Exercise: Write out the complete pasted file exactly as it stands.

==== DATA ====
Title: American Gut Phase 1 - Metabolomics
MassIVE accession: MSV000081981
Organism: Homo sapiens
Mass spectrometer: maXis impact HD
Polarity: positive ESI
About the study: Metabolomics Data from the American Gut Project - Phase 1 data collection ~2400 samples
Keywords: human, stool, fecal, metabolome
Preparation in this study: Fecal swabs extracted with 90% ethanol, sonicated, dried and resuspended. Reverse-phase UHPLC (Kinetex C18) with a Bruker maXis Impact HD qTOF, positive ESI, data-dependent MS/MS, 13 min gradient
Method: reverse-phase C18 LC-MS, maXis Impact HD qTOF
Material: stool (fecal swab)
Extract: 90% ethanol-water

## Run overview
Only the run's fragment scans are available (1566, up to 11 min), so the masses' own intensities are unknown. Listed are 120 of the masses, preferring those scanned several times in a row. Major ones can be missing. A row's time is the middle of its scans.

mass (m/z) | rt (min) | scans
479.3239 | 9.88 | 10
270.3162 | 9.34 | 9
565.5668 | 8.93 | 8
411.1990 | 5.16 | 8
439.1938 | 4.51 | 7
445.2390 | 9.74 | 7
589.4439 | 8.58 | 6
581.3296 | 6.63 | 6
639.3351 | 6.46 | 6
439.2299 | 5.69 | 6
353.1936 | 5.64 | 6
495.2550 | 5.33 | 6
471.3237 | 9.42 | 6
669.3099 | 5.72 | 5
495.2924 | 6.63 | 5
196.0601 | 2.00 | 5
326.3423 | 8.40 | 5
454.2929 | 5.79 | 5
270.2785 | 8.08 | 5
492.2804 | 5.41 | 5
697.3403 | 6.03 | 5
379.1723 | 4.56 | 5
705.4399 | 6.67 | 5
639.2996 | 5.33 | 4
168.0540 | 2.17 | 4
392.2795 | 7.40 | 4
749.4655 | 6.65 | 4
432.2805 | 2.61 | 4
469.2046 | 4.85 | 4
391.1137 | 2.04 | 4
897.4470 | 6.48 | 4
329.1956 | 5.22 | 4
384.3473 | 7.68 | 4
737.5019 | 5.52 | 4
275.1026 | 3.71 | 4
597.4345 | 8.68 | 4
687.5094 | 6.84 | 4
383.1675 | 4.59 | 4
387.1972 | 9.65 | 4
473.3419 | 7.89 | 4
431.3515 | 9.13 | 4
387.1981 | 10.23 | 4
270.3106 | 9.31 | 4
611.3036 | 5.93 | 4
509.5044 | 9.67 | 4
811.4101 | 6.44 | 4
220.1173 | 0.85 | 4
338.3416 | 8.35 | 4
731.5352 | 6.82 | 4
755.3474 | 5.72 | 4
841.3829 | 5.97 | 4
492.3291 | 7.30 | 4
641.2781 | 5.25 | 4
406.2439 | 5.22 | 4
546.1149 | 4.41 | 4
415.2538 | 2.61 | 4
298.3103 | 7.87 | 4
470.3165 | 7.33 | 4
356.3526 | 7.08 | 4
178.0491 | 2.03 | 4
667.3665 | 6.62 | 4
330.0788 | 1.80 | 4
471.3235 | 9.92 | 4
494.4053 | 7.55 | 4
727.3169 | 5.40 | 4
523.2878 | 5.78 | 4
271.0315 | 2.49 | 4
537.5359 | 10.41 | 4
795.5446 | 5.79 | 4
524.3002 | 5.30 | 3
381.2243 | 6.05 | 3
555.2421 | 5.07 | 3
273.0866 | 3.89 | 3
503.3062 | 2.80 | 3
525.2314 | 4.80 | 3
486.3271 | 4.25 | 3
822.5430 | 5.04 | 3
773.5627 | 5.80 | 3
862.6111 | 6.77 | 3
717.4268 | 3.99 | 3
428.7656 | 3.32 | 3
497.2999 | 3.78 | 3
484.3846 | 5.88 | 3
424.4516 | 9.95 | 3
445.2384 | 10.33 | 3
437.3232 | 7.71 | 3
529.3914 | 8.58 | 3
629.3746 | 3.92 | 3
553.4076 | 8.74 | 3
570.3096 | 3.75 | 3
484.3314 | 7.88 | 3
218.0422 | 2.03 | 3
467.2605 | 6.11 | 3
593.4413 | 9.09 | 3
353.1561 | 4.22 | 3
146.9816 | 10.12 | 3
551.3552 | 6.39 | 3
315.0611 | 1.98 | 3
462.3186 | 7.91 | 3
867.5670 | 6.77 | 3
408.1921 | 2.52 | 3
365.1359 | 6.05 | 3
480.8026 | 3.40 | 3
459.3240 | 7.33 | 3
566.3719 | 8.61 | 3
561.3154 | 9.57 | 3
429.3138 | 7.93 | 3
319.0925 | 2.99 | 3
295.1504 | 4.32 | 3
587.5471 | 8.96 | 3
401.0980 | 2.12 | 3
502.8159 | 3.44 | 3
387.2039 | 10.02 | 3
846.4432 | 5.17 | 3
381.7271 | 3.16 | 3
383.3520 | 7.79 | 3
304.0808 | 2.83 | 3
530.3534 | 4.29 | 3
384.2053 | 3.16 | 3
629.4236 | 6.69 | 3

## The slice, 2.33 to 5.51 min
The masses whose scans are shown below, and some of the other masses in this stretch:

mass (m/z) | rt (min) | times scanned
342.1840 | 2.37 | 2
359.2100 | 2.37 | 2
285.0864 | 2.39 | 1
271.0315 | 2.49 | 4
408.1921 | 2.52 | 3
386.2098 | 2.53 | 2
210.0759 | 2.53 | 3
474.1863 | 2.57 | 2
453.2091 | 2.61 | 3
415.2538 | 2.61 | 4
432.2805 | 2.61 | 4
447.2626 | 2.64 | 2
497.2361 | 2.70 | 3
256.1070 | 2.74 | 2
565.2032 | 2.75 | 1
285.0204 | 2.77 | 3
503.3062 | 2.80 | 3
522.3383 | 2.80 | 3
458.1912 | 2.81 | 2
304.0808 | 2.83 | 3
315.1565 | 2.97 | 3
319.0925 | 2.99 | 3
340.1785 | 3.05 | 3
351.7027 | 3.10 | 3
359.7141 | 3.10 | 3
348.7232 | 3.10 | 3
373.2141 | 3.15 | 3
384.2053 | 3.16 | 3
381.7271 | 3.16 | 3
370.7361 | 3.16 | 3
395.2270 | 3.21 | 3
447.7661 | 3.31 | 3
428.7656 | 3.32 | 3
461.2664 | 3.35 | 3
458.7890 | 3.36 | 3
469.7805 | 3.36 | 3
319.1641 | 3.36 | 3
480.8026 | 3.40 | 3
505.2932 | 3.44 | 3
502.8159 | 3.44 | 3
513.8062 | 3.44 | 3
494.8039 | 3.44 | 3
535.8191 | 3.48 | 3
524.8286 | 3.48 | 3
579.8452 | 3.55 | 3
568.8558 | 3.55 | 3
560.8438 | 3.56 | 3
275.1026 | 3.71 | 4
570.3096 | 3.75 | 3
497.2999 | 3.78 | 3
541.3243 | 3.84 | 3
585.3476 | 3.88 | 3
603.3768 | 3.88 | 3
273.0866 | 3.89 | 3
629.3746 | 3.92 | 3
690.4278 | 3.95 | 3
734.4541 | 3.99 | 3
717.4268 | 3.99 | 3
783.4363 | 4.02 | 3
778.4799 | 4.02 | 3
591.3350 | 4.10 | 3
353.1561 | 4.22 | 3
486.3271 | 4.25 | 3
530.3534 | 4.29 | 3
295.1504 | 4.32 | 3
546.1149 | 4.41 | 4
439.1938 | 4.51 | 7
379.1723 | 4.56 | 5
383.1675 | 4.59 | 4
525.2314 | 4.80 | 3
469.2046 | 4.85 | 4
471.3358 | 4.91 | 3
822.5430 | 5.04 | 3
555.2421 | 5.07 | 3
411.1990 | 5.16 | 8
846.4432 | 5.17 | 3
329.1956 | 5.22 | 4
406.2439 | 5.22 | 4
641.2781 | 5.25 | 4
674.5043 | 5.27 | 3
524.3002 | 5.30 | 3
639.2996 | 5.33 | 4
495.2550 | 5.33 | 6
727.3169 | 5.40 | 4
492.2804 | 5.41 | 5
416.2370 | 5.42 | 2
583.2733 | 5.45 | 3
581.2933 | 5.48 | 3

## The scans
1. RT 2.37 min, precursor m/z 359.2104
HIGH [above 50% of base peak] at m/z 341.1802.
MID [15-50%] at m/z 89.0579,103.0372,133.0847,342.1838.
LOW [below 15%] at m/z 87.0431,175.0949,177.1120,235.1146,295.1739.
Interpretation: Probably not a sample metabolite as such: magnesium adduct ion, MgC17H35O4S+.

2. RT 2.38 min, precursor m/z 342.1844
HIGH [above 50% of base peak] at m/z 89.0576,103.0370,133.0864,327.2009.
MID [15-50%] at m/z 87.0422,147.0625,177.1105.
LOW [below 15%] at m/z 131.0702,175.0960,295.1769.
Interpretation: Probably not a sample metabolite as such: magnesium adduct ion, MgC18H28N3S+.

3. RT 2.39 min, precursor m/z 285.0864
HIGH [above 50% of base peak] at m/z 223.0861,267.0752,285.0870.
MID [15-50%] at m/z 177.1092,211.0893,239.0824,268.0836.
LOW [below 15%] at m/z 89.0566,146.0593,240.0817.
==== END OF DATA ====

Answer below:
Title: American Gut Phase 1 - Metabolomics
MassIVE accession: MSV000081981
Organism: Homo sapiens
Mass spectrometer: maXis impact HD
Polarity: positive ESI
About the study: Metabolomics Data from the American Gut Project - Phase 1 data collection ~2400 samples
Keywords: human, stool, fecal, metabolome
Preparation in this study: Fecal swabs extracted with 90% ethanol, sonicated, dried and resuspended. Reverse-phase UHPLC (Kinetex C18) with a Bruker maXis Impact HD qTOF, positive ESI, data-dependent MS/MS, 13 min gradient
Method: reverse-phase C18 LC-MS, maXis Impact HD qTOF
Material: stool (fecal swab)
Extract: 90% ethanol-water

## Run overview
Only the run's fragment scans are available (1566, up to 11 min), so the masses' own intensities are unknown. Listed are 120 of the masses, preferring those scanned several times in a row. Major ones can be missing. A row's time is the middle of its scans.

mass (m/z) | rt (min) | scans
479.3239 | 9.88 | 10
270.3162 | 9.34 | 9
565.5668 | 8.93 | 8
411.1990 | 5.16 | 8
439.1938 | 4.51 | 7
445.2390 | 9.74 | 7
589.4439 | 8.58 | 6
581.3296 | 6.63 | 6
639.3351 | 6.46 | 6
439.2299 | 5.69 | 6
353.1936 | 5.64 | 6
495.2550 | 5.33 | 6
471.3237 | 9.42 | 6
669.3099 | 5.72 | 5
495.2924 | 6.63 | 5
196.0601 | 2.00 | 5
326.3423 | 8.40 | 5
454.2929 | 5.79 | 5
270.2785 | 8.08 | 5
492.2804 | 5.41 | 5
697.3403 | 6.03 | 5
379.1723 | 4.56 | 5
705.4399 | 6.67 | 5
639.2996 | 5.33 | 4
168.0540 | 2.17 | 4
392.2795 | 7.40 | 4
749.4655 | 6.65 | 4
432.2805 | 2.61 | 4
469.2046 | 4.85 | 4
391.1137 | 2.04 | 4
897.4470 | 6.48 | 4
329.1956 | 5.22 | 4
384.3473 | 7.68 | 4
737.5019 | 5.52 | 4
275.1026 | 3.71 | 4
597.4345 | 8.68 | 4
687.5094 | 6.84 | 4
383.1675 | 4.59 | 4
387.1972 | 9.65 | 4
473.3419 | 7.89 | 4
431.3515 | 9.13 | 4
387.1981 | 10.23 | 4
270.3106 | 9.31 | 4
611.3036 | 5.93 | 4
509.5044 | 9.67 | 4
811.4101 | 6.44 | 4
220.1173 | 0.85 | 4
338.3416 | 8.35 | 4
731.5352 | 6.82 | 4
755.3474 | 5.72 | 4
841.3829 | 5.97 | 4
492.3291 | 7.30 | 4
641.2781 | 5.25 | 4
406.2439 | 5.22 | 4
546.1149 | 4.41 | 4
415.2538 | 2.61 | 4
298.3103 | 7.87 | 4
470.3165 | 7.33 | 4
356.3526 | 7.08 | 4
178.0491 | 2.03 | 4
667.3665 | 6.62 | 4
330.0788 | 1.80 | 4
471.3235 | 9.92 | 4
494.4053 | 7.55 | 4
727.3169 | 5.40 | 4
523.2878 | 5.78 | 4
271.0315 | 2.49 | 4
537.5359 | 10.41 | 4
795.5446 | 5.79 | 4
524.3002 | 5.30 | 3
381.2243 | 6.05 | 3
555.2421 | 5.07 | 3
273.0866 | 3.89 | 3
503.3062 | 2.80 | 3
525.2314 | 4.80 | 3
486.3271 | 4.25 | 3
822.5430 | 5.04 | 3
773.5627 | 5.80 | 3
862.6111 | 6.77 | 3
717.4268 | 3.99 | 3
428.7656 | 3.32 | 3
497.2999 | 3.78 | 3
484.3846 | 5.88 | 3
424.4516 | 9.95 | 3
445.2384 | 10.33 | 3
437.3232 | 7.71 | 3
529.3914 | 8.58 | 3
629.3746 | 3.92 | 3
553.4076 | 8.74 | 3
570.3096 | 3.75 | 3
484.3314 | 7.88 | 3
218.0422 | 2.03 | 3
467.2605 | 6.11 | 3
593.4413 | 9.09 | 3
353.1561 | 4.22 | 3
146.9816 | 10.12 | 3
551.3552 | 6.39 | 3
315.0611 | 1.98 | 3
462.3186 | 7.91 | 3
867.5670 | 6.77 | 3
408.1921 | 2.52 | 3
365.1359 | 6.05 | 3
480.8026 | 3.40 | 3
459.3240 | 7.33 | 3
566.3719 | 8.61 | 3
561.3154 | 9.57 | 3
429.3138 | 7.93 | 3
319.0925 | 2.99 | 3
295.1504 | 4.32 | 3
587.5471 | 8.96 | 3
401.0980 | 2.12 | 3
502.8159 | 3.44 | 3
387.2039 | 10.02 | 3
846.4432 | 5.17 | 3
381.7271 | 3.16 | 3
383.3520 | 7.79 | 3
304.0808 | 2.83 | 3
530.3534 | 4.29 | 3
384.2053 | 3.16 | 3
629.4236 | 6.69 | 3

## The slice, 2.33 to 5.51 min
The masses whose scans are shown below, and some of the other masses in this stretch:

mass (m/z) | rt (min) | times scanned
342.1840 | 2.37 | 2
359.2100 | 2.37 | 2
285.0864 | 2.39 | 1
271.0315 | 2.49 | 4
408.1921 | 2.52 | 3
386.2098 | 2.53 | 2
210.0759 | 2.53 | 3
474.1863 | 2.57 | 2
453.2091 | 2.61 | 3
415.2538 | 2.61 | 4
432.2805 | 2.61 | 4
447.2626 | 2.64 | 2
497.2361 | 2.70 | 3
256.1070 | 2.74 | 2
565.2032 | 2.75 | 1
285.0204 | 2.77 | 3
503.3062 | 2.80 | 3
522.3383 | 2.80 | 3
458.1912 | 2.81 | 2
304.0808 | 2.83 | 3
315.1565 | 2.97 | 3
319.0925 | 2.99 | 3
340.1785 | 3.05 | 3
351.7027 | 3.10 | 3
359.7141 | 3.10 | 3
348.7232 | 3.10 | 3
373.2141 | 3.15 | 3
384.2053 | 3.16 | 3
381.7271 | 3.16 | 3
370.7361 | 3.16 | 3
395.2270 | 3.21 | 3
447.7661 | 3.31 | 3
428.7656 | 3.32 | 3
461.2664 | 3.35 | 3
458.7890 | 3.36 | 3
469.7805 | 3.36 | 3
319.1641 | 3.36 | 3
480.8026 | 3.40 | 3
505.2932 | 3.44 | 3
502.8159 | 3.44 | 3
513.8062 | 3.44 | 3
494.8039 | 3.44 | 3
535.8191 | 3.48 | 3
524.8286 | 3.48 | 3
579.8452 | 3.55 | 3
568.8558 | 3.55 | 3
560.8438 | 3.56 | 3
275.1026 | 3.71 | 4
570.3096 | 3.75 | 3
497.2999 | 3.78 | 3
541.3243 | 3.84 | 3
585.3476 | 3.88 | 3
603.3768 | 3.88 | 3
273.0866 | 3.89 | 3
629.3746 | 3.92 | 3
690.4278 | 3.95 | 3
734.4541 | 3.99 | 3
717.4268 | 3.99 | 3
783.4363 | 4.02 | 3
778.4799 | 4.02 | 3
591.3350 | 4.10 | 3
353.1561 | 4.22 | 3
486.3271 | 4.25 | 3
530.3534 | 4.29 | 3
295.1504 | 4.32 | 3
546.1149 | 4.41 | 4
439.1938 | 4.51 | 7
379.1723 | 4.56 | 5
383.1675 | 4.59 | 4
525.2314 | 4.80 | 3
469.2046 | 4.85 | 4
471.3358 | 4.91 | 3
822.5430 | 5.04 | 3
555.2421 | 5.07 | 3
411.1990 | 5.16 | 8
846.4432 | 5.17 | 3
329.1956 | 5.22 | 4
406.2439 | 5.22 | 4
641.2781 | 5.25 | 4
674.5043 | 5.27 | 3
524.3002 | 5.30 | 3
639.2996 | 5.33 | 4
495.2550 | 5.33 | 6
727.3169 | 5.40 | 4
492.2804 | 5.41 | 5
416.2370 | 5.42 | 2
583.2733 | 5.45 | 3
581.2933 | 5.48 | 3

## The scans
1. RT 2.37 min, precursor m/z 359.2104
HIGH [above 50% of base peak] at m/z 341.1802.
MID [15-50%] at m/z 89.0579,103.0372,133.0847,342.1838.
LOW [below 15%] at m/z 87.0431,175.0949,177.1120,235.1146,295.1739.
Interpretation: Probably not a sample metabolite as such: magnesium adduct ion, MgC17H35O4S+.

2. RT 2.38 min, precursor m/z 342.1844
HIGH [above 50% of base peak] at m/z 89.0576,103.0370,133.0864,327.2009.
MID [15-50%] at m/z 87.0422,147.0625,177.1105.
LOW [below 15%] at m/z 131.0702,175.0960,295.1769.
Interpretation: Probably not a sample metabolite as such: magnesium adduct ion, MgC18H28N3S+.

3. RT 2.39 min, precursor m/z 285.0864
HIGH [above 50% of base peak] at m/z 223.0861,267.0752,285.0870.
MID [15-50%] at m/z 177.1092,211.0893,239.0824,268.0836.
LOW [below 15%] at m/z 89.0566,146.0593,240.0817.